What is PRACTICE?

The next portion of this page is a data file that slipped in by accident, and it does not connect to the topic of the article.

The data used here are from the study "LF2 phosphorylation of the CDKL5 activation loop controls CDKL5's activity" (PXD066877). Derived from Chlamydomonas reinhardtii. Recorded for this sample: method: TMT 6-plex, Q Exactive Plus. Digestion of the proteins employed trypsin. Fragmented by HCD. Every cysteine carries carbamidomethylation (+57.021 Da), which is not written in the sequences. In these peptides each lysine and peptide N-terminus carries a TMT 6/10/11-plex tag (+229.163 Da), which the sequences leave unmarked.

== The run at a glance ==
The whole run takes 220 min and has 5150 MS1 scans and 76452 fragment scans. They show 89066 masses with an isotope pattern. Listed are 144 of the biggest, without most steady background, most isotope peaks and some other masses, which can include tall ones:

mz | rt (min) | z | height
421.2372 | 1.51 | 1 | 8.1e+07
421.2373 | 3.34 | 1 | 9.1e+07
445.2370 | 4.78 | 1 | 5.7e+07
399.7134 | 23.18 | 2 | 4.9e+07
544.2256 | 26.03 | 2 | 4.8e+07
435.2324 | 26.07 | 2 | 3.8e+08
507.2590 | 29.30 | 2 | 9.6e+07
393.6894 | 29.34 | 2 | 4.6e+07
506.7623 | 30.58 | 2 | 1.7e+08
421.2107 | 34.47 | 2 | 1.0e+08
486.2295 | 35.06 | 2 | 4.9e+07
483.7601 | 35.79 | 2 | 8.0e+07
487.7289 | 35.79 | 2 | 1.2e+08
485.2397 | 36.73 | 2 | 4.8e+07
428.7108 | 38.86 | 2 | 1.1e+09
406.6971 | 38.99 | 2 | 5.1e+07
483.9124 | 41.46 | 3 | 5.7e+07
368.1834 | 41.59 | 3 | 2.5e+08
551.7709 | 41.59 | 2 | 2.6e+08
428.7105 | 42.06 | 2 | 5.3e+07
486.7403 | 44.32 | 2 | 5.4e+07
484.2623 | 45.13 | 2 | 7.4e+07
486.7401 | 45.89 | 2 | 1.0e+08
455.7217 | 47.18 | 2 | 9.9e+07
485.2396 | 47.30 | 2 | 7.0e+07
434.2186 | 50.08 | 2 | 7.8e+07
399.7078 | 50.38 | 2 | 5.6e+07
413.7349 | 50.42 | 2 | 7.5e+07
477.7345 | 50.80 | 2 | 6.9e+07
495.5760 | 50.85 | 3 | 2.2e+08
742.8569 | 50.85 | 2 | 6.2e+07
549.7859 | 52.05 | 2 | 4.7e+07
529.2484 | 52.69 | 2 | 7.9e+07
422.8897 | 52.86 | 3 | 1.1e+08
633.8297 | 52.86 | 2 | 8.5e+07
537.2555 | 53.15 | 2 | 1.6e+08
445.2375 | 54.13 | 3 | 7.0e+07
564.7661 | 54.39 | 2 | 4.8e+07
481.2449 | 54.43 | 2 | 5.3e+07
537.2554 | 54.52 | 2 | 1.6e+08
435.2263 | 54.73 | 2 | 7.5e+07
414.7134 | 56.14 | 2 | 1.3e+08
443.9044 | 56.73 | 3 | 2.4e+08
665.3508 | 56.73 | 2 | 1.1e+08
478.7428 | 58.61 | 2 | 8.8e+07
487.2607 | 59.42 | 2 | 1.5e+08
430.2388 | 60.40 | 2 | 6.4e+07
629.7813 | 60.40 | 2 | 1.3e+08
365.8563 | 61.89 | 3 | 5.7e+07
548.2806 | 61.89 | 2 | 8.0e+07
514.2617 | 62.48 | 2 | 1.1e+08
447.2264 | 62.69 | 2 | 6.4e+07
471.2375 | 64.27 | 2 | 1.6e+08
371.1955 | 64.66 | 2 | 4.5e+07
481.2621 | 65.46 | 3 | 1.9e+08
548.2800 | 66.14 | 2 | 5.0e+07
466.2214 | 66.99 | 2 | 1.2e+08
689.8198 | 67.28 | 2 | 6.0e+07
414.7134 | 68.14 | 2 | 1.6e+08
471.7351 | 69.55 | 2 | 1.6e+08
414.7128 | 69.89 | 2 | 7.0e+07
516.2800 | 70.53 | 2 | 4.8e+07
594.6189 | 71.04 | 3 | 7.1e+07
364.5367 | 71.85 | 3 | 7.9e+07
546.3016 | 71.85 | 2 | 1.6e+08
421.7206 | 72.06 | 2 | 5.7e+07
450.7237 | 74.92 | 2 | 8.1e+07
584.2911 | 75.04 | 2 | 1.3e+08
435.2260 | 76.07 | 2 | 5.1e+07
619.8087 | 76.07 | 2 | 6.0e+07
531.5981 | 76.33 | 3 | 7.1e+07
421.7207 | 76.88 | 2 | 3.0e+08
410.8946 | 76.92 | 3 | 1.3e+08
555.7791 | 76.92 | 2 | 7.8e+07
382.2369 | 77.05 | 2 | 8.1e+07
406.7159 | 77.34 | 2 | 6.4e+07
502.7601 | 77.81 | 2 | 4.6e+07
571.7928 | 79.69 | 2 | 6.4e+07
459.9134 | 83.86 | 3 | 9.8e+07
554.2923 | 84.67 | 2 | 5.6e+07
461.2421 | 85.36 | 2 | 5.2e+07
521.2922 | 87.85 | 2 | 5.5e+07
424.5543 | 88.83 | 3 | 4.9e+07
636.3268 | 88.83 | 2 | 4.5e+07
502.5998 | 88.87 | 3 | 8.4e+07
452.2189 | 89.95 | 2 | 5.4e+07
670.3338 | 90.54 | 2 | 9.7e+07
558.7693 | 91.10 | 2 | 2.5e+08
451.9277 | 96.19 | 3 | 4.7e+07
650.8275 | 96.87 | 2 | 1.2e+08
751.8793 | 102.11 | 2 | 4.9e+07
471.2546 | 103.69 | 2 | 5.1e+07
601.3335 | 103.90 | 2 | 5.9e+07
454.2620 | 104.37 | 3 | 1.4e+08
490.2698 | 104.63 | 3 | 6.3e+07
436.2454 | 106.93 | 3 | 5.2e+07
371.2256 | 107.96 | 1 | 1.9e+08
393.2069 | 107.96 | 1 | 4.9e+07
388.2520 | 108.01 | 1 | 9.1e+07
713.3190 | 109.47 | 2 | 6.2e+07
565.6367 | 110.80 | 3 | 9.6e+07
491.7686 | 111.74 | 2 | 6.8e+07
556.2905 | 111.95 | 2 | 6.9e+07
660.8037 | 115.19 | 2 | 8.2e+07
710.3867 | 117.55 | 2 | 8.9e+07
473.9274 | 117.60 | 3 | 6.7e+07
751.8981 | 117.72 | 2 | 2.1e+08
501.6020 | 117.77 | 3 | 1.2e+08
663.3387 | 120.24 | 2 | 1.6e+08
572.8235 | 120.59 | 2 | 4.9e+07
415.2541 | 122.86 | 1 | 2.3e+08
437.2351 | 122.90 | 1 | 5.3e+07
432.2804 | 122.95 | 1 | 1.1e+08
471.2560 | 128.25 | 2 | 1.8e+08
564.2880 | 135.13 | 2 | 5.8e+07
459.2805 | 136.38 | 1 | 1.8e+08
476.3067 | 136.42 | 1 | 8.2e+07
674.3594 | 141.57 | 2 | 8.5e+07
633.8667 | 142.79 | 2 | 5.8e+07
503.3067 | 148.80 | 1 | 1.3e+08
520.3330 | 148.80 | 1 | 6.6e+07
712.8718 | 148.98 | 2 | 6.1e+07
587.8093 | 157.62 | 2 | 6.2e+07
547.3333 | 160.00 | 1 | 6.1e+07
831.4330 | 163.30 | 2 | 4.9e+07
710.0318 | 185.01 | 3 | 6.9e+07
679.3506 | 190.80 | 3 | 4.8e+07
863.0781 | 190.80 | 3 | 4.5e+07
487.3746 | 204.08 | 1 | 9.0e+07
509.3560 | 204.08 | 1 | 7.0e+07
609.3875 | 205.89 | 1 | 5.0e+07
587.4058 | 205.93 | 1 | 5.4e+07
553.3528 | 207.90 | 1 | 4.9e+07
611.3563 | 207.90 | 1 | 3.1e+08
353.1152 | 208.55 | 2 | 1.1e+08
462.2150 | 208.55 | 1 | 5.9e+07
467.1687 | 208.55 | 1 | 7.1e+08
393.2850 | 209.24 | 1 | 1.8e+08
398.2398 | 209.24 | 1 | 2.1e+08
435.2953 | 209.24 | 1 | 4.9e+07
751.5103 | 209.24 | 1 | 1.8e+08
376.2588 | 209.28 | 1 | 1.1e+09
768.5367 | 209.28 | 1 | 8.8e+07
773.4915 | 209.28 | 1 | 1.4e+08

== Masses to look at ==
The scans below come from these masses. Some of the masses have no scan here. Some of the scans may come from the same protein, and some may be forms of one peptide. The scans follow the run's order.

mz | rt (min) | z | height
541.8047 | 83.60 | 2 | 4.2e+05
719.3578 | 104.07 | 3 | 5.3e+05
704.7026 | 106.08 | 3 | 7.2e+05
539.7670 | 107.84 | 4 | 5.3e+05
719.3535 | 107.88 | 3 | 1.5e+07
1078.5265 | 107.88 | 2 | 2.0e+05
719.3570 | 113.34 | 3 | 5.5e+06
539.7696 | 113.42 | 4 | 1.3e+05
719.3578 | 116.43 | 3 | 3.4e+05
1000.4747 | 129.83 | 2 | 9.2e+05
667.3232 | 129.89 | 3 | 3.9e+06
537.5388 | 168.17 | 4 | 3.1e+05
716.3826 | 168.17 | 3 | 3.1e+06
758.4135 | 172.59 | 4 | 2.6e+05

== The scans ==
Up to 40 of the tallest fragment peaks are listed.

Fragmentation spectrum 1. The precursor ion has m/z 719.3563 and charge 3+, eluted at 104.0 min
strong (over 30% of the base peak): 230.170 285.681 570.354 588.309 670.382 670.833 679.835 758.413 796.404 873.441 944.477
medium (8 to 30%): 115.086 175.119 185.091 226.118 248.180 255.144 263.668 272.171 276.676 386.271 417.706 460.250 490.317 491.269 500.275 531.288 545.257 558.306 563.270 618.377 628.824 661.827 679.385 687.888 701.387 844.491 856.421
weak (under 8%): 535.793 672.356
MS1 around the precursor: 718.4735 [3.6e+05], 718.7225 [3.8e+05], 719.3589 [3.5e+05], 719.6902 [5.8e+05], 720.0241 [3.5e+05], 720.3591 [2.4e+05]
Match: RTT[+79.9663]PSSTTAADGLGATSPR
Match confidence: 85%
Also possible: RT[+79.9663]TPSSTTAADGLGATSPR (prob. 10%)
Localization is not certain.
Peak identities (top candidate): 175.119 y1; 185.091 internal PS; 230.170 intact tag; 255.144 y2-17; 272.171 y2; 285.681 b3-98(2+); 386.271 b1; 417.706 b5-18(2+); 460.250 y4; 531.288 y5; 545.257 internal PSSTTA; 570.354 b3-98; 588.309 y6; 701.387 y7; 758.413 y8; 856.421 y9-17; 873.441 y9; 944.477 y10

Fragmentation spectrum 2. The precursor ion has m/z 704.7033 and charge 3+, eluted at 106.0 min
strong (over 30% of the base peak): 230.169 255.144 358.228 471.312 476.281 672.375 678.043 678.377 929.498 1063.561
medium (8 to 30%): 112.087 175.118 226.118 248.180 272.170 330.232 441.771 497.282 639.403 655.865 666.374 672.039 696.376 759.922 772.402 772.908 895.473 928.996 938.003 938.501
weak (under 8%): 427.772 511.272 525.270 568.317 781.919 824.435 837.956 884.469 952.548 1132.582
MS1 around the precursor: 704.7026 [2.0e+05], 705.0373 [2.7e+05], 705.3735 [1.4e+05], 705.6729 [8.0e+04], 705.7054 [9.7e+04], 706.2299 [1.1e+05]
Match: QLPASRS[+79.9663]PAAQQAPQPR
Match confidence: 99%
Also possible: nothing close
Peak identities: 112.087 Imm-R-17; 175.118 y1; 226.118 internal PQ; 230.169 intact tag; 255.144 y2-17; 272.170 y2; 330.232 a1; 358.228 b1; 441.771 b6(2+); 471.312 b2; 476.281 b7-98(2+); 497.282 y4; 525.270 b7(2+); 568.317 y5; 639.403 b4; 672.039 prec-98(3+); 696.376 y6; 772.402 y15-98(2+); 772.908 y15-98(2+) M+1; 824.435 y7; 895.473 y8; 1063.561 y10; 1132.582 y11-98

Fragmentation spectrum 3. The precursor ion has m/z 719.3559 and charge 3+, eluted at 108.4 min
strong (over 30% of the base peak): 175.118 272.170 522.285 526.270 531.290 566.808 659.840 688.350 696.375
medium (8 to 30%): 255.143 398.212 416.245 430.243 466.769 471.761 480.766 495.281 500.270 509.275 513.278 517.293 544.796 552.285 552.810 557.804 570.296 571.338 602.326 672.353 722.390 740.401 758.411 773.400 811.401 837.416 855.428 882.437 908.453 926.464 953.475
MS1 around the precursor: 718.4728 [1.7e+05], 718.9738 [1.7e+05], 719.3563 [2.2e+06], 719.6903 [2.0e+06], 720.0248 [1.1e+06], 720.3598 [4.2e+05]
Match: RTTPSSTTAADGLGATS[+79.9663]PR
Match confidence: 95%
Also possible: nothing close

The form or mode of proceeding in courts of justice for the enforcement of rights or the redress of wrongs, as distinguished from the substantive law which gives the right or deuouuces the wrong. The form, mauuer, or order of instituting and conducting a suit or other judicial proceeding, through its successive stages to its end, iu accordance with the rules and principles laid down by law or by the regulations and precedents of the courts. The term applies as well to the conduct of criminal actions as to civil suits, to proceedings iu equity as well as at law, and to the defense as well as the prosecution of any proceeding. See Fieischuiau v. Walker, 91 111. 321 ; People v. Central Pac. It. Co., S3 Cal. 393, 23 Pac. 303; Kring v. Missouri, 107 U. S. 221, 2 Sup. Ct. 443, 27 L. Ed. 500; Opp v. Ten Eyck, 99 Ind. 301; Beardsley v. Littell, 14 Blatchf. 102, Fed. Cas. No. 1,153; Union Nat. Bank v. Byram, 131 111. 92, 22 N. E. 842. It may include pleading, but is usually employed as excluding both pleading and evidence, and to designate all the incidental ads aud stens iu the course of bringing matters pleaded lo trial aud proof, and procuring and enforcing judgment on them.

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